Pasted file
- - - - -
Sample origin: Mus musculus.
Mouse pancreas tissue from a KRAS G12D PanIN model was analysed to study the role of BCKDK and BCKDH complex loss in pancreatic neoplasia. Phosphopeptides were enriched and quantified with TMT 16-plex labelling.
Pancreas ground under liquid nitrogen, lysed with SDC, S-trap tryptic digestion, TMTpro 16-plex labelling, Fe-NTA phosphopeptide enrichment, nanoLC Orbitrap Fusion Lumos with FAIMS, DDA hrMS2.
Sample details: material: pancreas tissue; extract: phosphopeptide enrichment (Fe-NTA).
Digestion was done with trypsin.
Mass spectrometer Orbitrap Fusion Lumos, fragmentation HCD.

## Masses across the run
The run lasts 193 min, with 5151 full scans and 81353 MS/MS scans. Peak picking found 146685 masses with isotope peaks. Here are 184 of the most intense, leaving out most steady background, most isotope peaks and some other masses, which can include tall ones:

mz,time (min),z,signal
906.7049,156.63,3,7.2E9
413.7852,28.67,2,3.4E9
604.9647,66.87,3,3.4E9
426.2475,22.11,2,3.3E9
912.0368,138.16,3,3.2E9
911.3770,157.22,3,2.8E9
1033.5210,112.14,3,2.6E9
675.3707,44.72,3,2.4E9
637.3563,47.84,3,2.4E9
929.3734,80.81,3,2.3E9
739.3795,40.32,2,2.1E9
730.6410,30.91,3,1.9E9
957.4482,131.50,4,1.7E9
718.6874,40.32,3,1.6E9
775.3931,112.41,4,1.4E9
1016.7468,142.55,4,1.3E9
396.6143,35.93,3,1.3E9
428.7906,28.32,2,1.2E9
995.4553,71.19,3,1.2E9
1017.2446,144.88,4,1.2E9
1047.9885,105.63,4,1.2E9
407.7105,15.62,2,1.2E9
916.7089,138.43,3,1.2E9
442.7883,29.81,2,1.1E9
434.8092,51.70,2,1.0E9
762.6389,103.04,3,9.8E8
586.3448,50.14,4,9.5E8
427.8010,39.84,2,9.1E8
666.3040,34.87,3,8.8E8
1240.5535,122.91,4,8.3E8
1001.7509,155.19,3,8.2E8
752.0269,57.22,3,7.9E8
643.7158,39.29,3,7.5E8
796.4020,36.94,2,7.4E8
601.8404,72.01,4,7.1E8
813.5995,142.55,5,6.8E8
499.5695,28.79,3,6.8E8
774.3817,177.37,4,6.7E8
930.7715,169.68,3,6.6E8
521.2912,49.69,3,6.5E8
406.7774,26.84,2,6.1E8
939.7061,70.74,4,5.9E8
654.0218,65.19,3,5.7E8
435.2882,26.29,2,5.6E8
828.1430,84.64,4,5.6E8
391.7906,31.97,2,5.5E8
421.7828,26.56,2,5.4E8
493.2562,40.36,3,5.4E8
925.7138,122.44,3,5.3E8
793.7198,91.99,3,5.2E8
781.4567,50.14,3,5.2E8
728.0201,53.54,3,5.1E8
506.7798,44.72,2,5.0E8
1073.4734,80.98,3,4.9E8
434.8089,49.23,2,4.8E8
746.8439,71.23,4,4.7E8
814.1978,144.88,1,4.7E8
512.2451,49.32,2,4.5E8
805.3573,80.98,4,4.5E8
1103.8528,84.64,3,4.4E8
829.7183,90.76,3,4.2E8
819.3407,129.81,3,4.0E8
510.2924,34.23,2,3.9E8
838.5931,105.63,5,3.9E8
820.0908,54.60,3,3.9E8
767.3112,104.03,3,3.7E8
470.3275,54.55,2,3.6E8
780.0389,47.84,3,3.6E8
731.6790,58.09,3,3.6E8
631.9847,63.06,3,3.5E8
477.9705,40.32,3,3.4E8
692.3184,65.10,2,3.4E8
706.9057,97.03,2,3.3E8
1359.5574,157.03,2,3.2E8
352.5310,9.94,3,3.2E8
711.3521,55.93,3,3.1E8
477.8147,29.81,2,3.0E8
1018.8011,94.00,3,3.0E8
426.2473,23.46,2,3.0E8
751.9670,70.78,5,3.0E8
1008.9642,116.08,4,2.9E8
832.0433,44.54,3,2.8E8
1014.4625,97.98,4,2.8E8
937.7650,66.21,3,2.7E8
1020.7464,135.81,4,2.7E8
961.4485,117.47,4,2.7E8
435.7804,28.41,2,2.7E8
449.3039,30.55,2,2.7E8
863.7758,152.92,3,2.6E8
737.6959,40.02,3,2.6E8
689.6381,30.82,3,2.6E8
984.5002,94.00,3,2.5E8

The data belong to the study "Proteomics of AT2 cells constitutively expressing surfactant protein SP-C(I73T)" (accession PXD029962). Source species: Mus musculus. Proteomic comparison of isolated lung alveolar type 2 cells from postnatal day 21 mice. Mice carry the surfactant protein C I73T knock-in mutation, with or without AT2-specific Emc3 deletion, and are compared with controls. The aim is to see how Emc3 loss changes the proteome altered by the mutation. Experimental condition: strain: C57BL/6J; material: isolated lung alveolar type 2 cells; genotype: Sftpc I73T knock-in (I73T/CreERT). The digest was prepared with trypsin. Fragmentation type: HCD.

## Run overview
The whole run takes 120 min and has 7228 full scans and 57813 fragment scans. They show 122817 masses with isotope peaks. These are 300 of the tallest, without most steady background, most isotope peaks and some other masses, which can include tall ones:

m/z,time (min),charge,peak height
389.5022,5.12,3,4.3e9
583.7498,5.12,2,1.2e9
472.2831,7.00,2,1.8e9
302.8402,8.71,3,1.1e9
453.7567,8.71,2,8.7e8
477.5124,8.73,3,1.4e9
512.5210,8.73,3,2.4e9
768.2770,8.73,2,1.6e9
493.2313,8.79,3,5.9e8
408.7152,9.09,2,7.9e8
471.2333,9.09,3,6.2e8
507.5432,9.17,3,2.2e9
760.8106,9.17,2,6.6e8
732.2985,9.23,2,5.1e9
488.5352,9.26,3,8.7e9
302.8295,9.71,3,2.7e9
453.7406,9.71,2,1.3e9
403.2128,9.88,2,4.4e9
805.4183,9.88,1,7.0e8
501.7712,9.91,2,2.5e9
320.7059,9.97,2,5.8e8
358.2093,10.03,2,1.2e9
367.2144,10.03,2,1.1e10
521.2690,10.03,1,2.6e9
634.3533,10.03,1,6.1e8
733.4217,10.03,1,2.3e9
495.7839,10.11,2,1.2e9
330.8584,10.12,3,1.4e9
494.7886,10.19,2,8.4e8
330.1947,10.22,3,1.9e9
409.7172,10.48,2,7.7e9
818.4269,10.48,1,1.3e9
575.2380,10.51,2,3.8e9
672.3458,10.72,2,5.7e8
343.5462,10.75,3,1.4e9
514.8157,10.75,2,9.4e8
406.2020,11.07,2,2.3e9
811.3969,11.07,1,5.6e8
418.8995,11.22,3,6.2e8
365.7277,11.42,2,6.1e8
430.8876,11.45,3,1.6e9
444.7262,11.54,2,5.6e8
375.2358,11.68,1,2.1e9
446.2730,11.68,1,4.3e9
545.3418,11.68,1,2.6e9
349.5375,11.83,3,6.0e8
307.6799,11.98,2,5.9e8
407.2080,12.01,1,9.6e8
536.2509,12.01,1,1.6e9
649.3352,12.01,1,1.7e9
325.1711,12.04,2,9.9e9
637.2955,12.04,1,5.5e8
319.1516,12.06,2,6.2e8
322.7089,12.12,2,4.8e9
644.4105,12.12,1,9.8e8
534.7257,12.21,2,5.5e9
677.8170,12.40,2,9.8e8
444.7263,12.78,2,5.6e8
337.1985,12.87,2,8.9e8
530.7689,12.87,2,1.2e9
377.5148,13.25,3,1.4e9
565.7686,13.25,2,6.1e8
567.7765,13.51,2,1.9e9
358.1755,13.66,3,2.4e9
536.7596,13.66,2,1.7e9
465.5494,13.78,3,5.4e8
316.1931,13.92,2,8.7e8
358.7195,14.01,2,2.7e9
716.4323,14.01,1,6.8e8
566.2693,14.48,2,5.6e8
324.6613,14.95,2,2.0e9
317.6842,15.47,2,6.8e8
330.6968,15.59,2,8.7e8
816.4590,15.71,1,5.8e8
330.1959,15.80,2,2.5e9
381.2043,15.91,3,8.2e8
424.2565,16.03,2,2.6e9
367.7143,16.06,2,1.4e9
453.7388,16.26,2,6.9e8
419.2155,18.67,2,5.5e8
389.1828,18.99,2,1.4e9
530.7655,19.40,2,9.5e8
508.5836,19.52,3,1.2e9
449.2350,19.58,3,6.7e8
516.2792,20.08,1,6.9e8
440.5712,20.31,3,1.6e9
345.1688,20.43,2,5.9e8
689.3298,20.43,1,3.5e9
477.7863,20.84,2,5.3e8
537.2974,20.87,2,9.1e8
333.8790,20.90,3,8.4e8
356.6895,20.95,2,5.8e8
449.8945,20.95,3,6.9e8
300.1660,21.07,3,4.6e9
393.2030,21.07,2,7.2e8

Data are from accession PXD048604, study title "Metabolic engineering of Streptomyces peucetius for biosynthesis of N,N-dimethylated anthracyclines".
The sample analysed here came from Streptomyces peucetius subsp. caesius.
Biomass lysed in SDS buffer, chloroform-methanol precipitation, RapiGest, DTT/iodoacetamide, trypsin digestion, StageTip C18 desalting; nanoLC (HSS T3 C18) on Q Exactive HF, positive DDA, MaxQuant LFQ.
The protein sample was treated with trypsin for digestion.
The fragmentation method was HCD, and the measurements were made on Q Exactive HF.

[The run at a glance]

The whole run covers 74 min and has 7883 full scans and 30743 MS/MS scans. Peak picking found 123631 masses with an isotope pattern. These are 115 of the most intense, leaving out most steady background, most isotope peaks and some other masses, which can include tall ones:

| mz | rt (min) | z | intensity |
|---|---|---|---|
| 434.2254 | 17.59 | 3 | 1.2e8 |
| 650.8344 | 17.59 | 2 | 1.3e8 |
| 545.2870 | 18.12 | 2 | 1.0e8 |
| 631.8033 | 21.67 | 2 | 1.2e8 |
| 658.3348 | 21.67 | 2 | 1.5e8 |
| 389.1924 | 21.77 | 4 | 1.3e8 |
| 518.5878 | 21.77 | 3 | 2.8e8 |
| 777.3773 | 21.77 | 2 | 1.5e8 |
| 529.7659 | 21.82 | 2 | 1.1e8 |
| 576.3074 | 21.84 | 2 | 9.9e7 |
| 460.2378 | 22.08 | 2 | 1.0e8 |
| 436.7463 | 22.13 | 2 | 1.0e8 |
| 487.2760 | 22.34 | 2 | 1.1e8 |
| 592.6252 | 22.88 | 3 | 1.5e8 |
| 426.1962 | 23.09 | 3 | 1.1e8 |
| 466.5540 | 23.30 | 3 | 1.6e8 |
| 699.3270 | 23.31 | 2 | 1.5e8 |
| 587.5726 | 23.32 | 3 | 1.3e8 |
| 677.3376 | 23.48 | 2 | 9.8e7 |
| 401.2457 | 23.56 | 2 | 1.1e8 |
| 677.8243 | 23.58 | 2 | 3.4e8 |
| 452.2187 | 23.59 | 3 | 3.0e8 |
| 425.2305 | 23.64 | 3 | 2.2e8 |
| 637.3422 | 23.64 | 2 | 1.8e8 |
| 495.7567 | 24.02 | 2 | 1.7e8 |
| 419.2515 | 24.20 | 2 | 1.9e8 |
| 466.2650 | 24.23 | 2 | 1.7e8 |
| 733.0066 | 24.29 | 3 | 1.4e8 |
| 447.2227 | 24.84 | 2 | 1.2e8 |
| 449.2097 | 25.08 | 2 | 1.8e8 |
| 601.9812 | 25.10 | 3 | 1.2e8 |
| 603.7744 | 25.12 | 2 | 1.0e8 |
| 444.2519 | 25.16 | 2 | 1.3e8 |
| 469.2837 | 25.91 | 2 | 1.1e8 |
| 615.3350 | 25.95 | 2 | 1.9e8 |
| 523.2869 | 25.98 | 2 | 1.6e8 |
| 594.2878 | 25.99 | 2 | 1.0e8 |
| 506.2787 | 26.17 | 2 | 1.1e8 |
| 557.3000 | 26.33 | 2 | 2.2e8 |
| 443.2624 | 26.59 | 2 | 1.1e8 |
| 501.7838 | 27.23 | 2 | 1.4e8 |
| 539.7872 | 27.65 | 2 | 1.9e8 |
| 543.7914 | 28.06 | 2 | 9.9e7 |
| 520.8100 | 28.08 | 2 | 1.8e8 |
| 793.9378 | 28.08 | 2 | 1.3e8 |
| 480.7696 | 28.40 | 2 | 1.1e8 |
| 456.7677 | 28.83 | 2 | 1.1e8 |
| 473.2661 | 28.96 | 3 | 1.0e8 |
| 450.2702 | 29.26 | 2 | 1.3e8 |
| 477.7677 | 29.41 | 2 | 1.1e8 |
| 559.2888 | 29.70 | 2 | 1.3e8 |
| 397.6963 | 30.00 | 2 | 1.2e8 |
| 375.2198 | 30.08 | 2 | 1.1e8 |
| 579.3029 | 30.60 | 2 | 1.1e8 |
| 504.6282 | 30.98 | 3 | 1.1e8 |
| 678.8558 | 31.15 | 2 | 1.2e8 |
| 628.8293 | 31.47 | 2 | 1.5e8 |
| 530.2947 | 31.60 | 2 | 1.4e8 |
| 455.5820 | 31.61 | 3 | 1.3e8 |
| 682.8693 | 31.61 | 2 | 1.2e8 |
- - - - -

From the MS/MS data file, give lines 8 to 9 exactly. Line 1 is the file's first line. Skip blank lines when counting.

The run lasts 193 min, with 5151 full scans and 81353 MS/MS scans. Peak picking found 146685 masses with isotope peaks. Here are 184 of the most intense, leaving out most steady background, most isotope peaks and some other masses, which can include tall ones:

mz,time (min),z,signal